Getting Through My Parents’ Divorce

PDF | 4 MB | 128 Pages

Getting Through My Parents’ Divorce: A Workbook for Children Coping with Divorce, Parental Alienation, and Loyalty Conflicts PDF

Getting Through My Parents' DivorceIs your child stuck in the middle of a high-conflict divorce? In Getting Through My Parents’ Divorce, two psychologists and experts in parental alienation offer a fun and engaging workbook to help kids work through stressful or confusing emotions and feel safe and loved—no matter what.

Divorce is never easy. But for kids who have parents in conflict with one another, or where one parent is so hostile that he or she is actively trying to undermine the kids’ relationship with the other parent, divorce can be unbearable. This workbook is designed especially for kids, and includes helpful tips and exercises to help them deal with the negative impact of custody disputes, understand and identify their feelings, learn to cope with stress and other complex emotions, and feel secure.

Written by two leading experts in child psychology, this easy-to-use workbook includes a number of helpful suggestions to guide children though a number of possible scenarios, such as what to do if one parent says mean and untrue things about the other parent; what to do if a parent asks them to keep secrets from another parent; or what to do if one parent attempts to replace the other parent with a new spouse.

If you have or know a child that is dealing with a difficult divorce, this workbook will give them the tools needed to move past loyalty conflicts and the difficult emotions that can arise when parents don’t get along.


“Exceptionally well written, organized, and presented, Getting Through My Parents’ Divorce is very highly recommended and ideal for use with children of divorced or divorcing parents who are ages 5 to 12 and in grades K–6.”—Midwest Book Review

“Amy J. L. Baker and Katherine C. Andre have written this practical and child-friendly book to help children learn resilience for coping with divorce and other difficult interpersonal situations. They focus on the real experiences of divorce from the standpoint of the child. Through brief, structured written activities and a tone of kindness and support, they offer your child a chance to work through their experiences with self-awareness and a sense of competence.”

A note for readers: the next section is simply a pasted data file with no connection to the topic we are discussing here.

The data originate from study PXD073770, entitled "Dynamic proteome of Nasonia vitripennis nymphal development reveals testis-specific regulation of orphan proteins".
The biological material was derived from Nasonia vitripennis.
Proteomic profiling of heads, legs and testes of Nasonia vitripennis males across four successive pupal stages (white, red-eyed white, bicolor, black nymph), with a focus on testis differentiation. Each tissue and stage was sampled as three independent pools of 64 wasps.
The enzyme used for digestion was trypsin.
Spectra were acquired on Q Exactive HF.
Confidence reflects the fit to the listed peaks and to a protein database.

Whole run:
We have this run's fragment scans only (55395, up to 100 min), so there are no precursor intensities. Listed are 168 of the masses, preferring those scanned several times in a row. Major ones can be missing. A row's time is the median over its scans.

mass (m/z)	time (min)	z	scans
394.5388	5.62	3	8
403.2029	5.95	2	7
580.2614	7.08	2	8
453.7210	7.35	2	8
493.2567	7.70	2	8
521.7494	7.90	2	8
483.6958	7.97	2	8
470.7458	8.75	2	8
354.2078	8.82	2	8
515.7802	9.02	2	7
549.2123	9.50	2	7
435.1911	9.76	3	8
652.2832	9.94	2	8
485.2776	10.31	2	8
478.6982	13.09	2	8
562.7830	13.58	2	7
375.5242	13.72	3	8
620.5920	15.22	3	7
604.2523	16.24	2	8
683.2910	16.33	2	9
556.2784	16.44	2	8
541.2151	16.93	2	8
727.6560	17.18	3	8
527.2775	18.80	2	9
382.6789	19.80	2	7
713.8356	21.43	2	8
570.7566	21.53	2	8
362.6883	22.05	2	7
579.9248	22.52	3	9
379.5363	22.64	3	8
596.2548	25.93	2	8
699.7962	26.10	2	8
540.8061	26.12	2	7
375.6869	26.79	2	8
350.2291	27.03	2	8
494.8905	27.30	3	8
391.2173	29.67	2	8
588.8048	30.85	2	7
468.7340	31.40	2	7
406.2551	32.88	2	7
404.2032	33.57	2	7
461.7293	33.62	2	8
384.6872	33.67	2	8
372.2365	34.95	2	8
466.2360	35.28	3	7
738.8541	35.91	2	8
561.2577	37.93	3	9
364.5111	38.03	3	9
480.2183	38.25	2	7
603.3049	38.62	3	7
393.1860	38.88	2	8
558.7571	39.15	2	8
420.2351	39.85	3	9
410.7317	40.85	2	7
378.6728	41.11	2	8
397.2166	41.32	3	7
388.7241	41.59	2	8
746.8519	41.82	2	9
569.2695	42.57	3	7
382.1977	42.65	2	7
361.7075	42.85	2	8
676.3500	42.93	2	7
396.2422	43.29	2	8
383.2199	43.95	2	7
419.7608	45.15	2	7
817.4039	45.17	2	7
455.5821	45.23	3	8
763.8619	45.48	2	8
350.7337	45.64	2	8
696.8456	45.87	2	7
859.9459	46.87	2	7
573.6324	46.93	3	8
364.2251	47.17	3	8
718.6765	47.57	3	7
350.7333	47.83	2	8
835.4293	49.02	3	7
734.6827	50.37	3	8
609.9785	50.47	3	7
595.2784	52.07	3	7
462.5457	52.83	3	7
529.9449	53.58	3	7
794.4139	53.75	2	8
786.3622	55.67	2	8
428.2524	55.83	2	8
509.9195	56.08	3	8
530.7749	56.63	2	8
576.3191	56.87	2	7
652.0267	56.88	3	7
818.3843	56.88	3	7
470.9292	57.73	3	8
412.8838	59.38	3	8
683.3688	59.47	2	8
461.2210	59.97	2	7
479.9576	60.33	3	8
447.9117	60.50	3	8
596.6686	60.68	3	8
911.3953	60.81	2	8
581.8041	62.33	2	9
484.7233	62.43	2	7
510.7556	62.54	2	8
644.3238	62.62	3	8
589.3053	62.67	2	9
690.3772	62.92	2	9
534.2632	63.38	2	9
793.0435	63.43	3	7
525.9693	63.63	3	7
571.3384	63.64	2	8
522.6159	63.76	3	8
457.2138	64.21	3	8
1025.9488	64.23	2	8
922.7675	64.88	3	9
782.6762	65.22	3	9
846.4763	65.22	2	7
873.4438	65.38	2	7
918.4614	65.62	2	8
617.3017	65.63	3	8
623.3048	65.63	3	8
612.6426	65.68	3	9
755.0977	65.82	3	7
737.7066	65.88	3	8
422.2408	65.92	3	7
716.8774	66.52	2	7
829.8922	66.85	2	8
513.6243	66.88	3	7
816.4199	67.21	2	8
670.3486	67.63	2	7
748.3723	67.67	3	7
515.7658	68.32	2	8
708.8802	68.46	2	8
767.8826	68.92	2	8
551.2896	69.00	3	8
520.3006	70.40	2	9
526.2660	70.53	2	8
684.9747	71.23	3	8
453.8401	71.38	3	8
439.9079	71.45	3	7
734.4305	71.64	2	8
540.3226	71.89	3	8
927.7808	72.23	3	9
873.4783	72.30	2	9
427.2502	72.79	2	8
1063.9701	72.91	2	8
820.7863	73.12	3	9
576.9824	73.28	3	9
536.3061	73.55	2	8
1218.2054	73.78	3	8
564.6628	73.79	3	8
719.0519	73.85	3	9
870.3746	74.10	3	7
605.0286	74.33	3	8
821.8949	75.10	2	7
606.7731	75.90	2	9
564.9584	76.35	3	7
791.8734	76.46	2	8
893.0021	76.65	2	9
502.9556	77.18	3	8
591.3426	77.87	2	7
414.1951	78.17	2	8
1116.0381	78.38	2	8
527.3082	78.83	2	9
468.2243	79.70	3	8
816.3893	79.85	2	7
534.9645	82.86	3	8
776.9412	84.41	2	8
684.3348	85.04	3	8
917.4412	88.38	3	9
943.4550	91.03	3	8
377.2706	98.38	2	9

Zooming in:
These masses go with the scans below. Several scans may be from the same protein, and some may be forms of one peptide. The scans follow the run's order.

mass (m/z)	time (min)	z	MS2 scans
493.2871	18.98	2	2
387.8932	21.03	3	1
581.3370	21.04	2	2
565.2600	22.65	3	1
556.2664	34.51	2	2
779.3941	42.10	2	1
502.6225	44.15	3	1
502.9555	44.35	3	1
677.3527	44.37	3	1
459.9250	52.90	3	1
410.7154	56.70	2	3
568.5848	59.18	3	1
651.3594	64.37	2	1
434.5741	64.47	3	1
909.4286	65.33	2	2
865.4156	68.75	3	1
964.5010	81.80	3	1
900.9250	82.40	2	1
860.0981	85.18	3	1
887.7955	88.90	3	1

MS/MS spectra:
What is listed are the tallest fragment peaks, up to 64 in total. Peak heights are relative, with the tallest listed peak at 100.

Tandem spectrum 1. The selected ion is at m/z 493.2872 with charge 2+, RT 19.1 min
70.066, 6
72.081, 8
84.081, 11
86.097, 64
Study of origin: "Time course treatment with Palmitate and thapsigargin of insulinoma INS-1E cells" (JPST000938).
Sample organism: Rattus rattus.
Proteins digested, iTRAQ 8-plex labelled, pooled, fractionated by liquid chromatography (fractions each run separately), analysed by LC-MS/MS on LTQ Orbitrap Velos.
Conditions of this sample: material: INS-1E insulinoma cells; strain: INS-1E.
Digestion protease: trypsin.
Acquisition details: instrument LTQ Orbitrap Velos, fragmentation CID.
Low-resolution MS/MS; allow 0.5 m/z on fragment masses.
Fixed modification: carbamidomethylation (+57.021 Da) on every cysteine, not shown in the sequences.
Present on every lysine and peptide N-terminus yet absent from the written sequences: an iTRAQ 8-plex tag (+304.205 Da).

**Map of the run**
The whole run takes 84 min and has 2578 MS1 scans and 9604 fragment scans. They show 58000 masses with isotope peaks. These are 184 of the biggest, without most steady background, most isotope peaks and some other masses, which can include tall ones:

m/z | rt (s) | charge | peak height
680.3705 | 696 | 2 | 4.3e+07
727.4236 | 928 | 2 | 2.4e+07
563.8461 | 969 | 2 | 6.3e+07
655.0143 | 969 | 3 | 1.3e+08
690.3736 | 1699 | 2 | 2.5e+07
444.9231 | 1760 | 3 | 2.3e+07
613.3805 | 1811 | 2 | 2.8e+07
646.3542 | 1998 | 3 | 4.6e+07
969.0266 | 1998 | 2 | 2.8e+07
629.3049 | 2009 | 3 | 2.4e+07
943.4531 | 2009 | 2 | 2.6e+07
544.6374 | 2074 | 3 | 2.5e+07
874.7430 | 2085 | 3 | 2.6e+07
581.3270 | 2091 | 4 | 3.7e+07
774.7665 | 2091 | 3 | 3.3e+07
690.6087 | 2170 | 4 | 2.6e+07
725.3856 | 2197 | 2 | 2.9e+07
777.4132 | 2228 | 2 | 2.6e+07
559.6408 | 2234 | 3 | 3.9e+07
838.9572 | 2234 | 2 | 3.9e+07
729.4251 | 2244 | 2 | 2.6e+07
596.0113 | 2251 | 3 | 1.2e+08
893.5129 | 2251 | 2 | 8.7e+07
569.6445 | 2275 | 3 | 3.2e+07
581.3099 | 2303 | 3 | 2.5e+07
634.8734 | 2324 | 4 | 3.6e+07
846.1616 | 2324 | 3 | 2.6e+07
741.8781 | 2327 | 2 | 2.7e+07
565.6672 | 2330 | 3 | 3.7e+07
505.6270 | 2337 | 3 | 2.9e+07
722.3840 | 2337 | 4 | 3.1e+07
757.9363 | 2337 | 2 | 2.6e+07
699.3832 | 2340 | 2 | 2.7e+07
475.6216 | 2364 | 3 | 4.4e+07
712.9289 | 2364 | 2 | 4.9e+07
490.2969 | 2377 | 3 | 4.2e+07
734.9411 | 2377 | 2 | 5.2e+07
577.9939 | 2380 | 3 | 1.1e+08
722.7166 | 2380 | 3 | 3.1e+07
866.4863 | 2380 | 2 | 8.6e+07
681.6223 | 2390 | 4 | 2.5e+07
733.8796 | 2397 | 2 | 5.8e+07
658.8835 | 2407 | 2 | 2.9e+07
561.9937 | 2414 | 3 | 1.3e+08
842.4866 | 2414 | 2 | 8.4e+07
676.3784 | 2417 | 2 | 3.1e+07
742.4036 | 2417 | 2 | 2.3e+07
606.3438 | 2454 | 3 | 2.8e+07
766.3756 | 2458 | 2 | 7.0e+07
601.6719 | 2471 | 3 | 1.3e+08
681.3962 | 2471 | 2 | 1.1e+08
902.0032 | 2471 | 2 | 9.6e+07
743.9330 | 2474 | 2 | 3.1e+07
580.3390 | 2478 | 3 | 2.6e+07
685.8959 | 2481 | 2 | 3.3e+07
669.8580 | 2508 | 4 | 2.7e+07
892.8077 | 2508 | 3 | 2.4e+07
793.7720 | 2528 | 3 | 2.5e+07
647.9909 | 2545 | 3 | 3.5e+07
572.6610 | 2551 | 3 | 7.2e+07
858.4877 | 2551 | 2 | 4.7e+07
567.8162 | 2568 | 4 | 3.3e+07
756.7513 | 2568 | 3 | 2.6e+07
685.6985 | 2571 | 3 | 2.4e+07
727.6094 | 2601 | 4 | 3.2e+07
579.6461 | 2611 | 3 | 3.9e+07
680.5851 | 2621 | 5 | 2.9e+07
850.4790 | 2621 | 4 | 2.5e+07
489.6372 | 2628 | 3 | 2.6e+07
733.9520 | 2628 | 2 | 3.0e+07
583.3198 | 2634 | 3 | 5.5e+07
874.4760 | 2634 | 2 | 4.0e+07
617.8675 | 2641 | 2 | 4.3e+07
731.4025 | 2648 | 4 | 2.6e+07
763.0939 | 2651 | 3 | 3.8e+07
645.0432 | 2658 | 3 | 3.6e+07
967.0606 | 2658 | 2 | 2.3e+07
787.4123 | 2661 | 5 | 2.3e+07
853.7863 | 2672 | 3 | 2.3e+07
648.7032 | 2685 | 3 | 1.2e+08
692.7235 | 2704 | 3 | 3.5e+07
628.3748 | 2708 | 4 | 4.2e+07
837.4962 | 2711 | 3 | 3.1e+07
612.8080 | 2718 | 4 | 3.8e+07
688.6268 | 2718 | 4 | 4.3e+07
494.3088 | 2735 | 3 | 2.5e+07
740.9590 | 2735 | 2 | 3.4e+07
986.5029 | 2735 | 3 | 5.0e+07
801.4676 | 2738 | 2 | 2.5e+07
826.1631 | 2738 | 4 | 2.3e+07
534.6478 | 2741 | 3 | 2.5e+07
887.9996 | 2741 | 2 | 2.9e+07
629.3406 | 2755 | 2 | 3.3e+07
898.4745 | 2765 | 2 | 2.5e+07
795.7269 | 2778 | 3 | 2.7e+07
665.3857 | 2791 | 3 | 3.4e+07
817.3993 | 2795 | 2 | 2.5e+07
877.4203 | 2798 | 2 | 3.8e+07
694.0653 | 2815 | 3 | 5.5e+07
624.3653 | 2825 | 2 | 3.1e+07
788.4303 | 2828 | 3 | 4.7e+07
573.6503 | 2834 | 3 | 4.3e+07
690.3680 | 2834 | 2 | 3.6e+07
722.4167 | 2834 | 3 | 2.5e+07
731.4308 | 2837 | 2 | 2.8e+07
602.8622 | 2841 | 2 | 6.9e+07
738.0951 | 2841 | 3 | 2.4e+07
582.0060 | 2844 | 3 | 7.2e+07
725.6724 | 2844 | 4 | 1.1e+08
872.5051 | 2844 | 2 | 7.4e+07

Jeffrey Zimmerman, PhD, ABPP, psychologist who specializes in working with families of divorce, mediator and collaborative divorce professional, and coauthor of The Co-parenting Survival Guide and Adult Children of Divorce

Getting Through My Parents’ Divorce is a very important and timely book. Written by two experts in the field, this book provides detailed, hands-on guidance for children struggling to make sense of the often chaotic and overwhelming feelings that can result from divorce. I highly recommend it.”
Joshua Coleman, PhD, psychologist and author of When Parents Hurt: Compassionate Strategies When You and Your Grown Child Don’t Get Along

“This is an excellent workbook for children whose parents are separated or divorced. As I read Getting Through My Parents’ Divorce I wondered how this book will come into the hands of youngsters who will benefit from it. Perhaps therapists or school counselors will give this book to children from divorced families. The authors, Amy J. L. Baker and Katherine C. Andre, suggest that a parent could give this workbook to his or her child and perhaps help the child with some of the activities. Even better, let’s hope that in some families, the divorcing parents will join together in providing this book to their child—and all of them will find valuable lessons in its pages.”
William Bernet, MD, Professor Emeritus in the department of psychiatry at Vanderbilt University School of Medicine, Nashville, TN

“Divorce is a family crisis. Getting Through My Parents’ Divorce is a series of lessons for children to strengthen their resolve, learn effective coping skills, and avoid the pitfalls of self-blame and divided loyalties.”
Douglas Darnell, PhD, CEO of PsyCare, Inc., and author of Divorce Casualties

About the Author

Amy J. L. Baker, PhD, is a national expert on parental alienation and has written a seminal book on the topic, Adult Children of Parental Alienation Syndrome, published by W. W. Norton & Company. In addition to conducting trainings around the country for parents as well as legal and mental health professionals, Baker has written dozens of scholarly articles on topics related to parent/child relationships and has appeared on national TV, including Good Morning America, CNN, and The Joy Behar Show. She has been quoted in The New York Times and U.S. News & World Report, among other print media outlets. Baker graduated from Barnard College, summa cum laude and Phi Beta Kappa. She has a PhD in human development from Teachers College, Columbia University. Katherine C. Andre, PhD, is a licensed psychologist in clinical practice for over twenty years. She has worked extensively with families to prevent parental alienation before it begins and to strengthen parent/child relationships with both parents. As a court-appointed child custody director and mediator, she has supervised other mediators and helped parents to develop healthy parenting plans in their children’s best interest. She holds a bimonthly class on parenting that teaches parents the importance of keeping their children out of conflict. She has published articles on parental alienation in the Annals of the American Psychotherapy Association and The California Psychologist, and has made contributions on parental alienation to other publications. She graduated from the College of William and Mary, and received her PhD from the University of Georgia with an area of specialization in child neuropsychology.
PDF     Mirror     Mirror 2     Mirror 3